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Latitude: 55.9804 / 55°58'49"N
Longitude: -3.1942 / 3°11'39"W
OS Eastings: 325577
OS Northings: 677027
OS Grid: NT255770
Mapcode National: GBR 8N3.GN
Mapcode Global: WH6SD.XY36
Entry Name: Edinburgh, Newhaven, 32, 34 Main Street
Listing Date: 17 October 1996
Source: Historic Scotland
Source ID: 390301
Historic Scotland Designation Reference: LB43706
Building Class: Cultural
Unitary Authority Ward: Leith
Traditional County: Midlothian
Ian Lindsay & Partners circa 1970. 3-storey, 12-bay rectangular-plan tenement block forming part of terrace; grouped 3-3-3-3. Single storey flats to ground floor; double-height flats to 1st and 2nd floors. Harled and limewashed; raised and painted concrete surrounds to openings; exterior stairs with timber railings to 1st floor.
S (MAIN STREET) ELEVATION: single timber boarded doors to ground set in stair recess in bays to outer left (Nos 24, 28, 32 & 36). Boarded timber doors facing W set beneath stairs. Single windows to ground in bay to left and right. Stair to 1st floor entries in central bay (Nos 26, 30, 34 & 38). Replacement timber panelled doors to Nos 26, 30 and 38; original timber slatted doors to remainder. Single windows to 1st and 2nd floor in bays to outer right; single windows to 2nd floor in bays to centre.
N (PIER PLACE) ELEVATION: variety of single and bipartite windows to rear; symmetrically disposed.
Replacement uPVC windows to No 30; replacement timber windows to No 38; original metal sash and case windows to remainder. Machine-made red pantiled roof; precast concrete skews. Harled gablehead stacks to E and W; ridge stacks equally spaced between properties; precast concrete copes; circular cans.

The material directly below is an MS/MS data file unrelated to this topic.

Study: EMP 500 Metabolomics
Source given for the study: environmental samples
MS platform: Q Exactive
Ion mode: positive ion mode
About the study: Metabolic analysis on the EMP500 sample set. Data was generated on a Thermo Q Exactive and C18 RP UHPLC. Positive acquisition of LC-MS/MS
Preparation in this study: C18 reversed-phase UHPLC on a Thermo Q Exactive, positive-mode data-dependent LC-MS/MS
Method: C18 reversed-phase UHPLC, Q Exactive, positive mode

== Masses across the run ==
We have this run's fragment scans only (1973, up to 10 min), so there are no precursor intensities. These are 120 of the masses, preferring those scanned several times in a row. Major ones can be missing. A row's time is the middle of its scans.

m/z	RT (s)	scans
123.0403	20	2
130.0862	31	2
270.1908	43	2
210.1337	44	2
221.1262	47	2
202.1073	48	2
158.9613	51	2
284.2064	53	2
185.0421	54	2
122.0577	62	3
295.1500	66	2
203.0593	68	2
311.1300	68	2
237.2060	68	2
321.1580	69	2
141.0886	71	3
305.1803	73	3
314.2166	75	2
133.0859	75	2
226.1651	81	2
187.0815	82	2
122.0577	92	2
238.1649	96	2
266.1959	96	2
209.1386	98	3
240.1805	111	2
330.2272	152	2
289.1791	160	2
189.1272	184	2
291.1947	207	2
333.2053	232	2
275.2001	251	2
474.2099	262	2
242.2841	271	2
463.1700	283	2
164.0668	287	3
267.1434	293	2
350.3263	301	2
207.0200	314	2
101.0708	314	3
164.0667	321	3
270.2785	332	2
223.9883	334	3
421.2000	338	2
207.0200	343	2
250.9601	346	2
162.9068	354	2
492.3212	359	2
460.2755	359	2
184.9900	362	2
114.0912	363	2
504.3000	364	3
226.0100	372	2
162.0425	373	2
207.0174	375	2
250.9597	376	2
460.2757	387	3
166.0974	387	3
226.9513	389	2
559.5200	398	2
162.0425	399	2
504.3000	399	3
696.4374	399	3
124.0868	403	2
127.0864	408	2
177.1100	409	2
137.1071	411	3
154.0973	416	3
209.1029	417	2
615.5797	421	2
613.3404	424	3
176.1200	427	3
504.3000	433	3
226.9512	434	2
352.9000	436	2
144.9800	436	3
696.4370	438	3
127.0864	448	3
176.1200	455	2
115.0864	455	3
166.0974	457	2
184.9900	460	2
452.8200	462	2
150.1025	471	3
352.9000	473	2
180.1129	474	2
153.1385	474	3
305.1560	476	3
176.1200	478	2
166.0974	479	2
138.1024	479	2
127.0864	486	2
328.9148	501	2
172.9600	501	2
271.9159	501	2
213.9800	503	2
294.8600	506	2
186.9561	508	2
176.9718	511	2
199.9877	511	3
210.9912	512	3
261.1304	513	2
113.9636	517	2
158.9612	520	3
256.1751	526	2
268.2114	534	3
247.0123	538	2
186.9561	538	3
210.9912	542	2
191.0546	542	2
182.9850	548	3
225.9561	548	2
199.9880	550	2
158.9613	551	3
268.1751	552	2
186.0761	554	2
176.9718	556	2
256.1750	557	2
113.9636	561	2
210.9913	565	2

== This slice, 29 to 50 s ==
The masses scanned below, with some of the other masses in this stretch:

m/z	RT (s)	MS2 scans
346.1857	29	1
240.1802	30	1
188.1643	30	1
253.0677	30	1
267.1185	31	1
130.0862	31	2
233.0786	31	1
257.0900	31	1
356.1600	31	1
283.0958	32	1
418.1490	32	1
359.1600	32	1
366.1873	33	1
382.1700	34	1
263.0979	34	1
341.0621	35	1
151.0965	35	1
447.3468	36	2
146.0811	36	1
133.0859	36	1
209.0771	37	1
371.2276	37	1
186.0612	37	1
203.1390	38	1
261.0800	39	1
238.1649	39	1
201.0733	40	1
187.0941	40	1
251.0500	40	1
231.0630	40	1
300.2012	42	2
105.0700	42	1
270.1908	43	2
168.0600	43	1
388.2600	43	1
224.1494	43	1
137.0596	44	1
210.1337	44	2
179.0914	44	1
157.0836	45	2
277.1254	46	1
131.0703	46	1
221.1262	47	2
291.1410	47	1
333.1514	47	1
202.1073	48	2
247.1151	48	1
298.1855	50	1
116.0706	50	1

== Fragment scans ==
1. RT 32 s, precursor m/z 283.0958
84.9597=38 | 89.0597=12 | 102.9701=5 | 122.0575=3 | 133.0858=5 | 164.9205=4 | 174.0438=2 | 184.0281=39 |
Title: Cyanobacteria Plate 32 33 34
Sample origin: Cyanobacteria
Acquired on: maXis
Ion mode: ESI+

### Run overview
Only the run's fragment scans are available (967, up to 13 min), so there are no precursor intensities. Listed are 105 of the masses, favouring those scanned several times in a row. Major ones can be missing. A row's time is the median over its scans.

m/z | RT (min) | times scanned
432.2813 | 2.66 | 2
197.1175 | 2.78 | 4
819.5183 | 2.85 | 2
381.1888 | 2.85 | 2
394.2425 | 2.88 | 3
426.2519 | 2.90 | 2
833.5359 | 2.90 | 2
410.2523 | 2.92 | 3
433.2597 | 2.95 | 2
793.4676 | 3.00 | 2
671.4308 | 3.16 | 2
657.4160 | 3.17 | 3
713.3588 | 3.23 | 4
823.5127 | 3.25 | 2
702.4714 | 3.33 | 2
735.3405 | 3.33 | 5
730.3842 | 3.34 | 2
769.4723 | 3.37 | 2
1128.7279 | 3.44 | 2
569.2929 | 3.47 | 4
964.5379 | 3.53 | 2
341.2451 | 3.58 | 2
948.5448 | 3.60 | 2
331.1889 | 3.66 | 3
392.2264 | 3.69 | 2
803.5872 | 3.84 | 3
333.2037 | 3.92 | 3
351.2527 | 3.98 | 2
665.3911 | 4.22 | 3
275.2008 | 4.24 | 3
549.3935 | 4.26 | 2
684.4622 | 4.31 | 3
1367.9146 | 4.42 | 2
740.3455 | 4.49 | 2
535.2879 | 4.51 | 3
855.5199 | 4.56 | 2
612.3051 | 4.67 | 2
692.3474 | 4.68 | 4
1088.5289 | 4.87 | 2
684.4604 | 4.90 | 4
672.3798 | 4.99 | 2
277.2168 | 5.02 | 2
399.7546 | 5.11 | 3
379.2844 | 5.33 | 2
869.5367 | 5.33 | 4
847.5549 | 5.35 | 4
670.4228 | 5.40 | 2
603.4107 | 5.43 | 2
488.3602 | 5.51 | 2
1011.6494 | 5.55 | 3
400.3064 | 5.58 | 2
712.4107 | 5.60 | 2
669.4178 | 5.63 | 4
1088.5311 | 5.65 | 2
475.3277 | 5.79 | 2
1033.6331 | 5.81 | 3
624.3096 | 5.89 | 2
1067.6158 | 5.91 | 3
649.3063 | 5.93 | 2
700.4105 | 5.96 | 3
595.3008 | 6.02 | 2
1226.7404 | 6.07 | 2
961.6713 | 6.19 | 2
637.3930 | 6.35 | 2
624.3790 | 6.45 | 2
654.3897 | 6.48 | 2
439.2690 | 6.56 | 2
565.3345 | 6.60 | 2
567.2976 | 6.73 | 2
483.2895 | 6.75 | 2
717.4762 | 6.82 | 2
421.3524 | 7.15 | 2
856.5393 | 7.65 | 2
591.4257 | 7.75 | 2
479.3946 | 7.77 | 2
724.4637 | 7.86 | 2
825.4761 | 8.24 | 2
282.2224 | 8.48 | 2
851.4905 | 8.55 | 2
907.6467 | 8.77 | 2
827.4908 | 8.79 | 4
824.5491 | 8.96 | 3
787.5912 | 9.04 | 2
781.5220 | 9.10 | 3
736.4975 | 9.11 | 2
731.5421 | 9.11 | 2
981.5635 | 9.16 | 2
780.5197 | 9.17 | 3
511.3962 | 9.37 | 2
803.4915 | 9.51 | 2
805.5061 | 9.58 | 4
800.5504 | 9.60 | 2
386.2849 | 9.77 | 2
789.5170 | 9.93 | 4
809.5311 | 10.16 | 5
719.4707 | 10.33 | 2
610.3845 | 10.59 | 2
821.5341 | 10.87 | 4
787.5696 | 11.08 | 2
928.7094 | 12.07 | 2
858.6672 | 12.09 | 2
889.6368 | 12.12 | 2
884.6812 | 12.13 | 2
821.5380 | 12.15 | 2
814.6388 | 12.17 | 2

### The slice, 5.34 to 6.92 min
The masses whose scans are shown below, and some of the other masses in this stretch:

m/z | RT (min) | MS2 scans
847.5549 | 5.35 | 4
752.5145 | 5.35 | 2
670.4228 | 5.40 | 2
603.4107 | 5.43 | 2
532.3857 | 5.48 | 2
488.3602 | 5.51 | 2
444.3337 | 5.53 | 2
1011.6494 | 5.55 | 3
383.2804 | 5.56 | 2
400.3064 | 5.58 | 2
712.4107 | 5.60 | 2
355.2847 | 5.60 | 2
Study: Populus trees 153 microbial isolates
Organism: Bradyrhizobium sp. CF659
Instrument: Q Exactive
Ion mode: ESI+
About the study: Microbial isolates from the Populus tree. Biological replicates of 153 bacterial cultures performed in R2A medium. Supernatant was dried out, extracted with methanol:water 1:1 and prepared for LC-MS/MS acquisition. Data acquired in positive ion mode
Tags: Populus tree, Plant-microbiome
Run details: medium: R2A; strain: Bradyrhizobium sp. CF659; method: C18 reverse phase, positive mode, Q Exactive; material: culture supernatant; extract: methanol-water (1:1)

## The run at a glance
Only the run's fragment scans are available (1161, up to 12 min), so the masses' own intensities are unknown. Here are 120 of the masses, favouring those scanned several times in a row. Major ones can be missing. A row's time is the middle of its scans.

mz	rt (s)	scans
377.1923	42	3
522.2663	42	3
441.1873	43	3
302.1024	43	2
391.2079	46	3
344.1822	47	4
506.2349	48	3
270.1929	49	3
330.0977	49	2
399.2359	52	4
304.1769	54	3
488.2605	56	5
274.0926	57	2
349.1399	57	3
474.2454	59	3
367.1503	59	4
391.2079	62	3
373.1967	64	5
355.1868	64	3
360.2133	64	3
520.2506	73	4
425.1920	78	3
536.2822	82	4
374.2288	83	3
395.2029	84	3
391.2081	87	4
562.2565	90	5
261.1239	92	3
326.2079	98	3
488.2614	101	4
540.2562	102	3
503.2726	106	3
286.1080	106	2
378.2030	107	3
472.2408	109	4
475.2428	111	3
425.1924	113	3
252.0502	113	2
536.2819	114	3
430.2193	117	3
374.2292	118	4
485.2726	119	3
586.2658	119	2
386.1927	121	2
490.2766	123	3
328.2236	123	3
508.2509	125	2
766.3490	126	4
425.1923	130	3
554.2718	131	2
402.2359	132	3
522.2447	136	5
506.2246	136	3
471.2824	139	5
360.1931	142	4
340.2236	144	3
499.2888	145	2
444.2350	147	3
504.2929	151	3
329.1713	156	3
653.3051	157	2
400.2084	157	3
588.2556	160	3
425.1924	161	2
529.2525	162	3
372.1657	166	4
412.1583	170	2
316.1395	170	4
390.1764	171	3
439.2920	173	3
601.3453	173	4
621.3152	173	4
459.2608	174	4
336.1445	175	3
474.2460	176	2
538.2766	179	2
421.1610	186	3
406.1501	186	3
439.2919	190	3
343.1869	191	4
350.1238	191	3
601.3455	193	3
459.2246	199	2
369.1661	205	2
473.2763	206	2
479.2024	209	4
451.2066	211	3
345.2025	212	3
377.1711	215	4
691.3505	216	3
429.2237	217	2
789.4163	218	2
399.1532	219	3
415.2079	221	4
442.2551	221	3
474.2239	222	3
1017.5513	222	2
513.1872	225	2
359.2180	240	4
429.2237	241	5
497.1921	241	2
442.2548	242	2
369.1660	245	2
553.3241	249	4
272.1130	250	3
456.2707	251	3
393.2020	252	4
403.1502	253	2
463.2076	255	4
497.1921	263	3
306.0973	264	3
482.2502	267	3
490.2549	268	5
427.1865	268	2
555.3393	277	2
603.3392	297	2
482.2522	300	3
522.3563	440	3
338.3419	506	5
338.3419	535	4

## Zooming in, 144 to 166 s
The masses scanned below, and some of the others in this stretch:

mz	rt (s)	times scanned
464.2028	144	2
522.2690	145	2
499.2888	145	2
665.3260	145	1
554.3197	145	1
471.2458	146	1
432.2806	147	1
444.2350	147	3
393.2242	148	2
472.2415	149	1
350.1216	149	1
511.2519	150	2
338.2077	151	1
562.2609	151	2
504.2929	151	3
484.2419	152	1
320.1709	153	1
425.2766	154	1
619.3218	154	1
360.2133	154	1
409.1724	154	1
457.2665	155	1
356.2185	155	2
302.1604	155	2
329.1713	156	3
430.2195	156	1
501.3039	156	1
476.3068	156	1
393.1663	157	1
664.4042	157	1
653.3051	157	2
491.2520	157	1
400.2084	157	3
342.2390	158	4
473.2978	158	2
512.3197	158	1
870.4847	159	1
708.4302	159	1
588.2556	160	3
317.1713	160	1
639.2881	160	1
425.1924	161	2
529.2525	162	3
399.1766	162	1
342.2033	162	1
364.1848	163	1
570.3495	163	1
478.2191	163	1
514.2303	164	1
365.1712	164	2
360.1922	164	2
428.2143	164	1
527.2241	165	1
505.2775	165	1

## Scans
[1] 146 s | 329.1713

B Group with Nos 12-22 Main Street, Newhaven (see separate list entries). One storey higher than the rest of the terrace, this block's respect of that which was previously on the site should be noted (designed to replace a building of a similar height). For, as shown in McGowran, p 88, it replaced a 4-storey, 10-bay sandstone tenement with shops in the ground floor. Known as the "Klondyke" (having been built at the time of the gold rush), it was considered a sign of great prosperity to own a flat here. Although a storey lower than the Klondyke with no shops and a pitched instead of a flat roof, Ian Lindsay & Partners' interpretation of the 1970s is worthy of recognition - both in itself and in relation to their whole Newhaven scheme. Despite harsh detailing and element of standardisation (precast concrete skews, standard timber railings and red pantiles), this was a pioneering attempt to conserve and improve an entire fishing village. A substantial project with a clear philosophy, it contrasts with more recent restoration attempts and thus, illustrates the differing and developing attitudes towards conservation.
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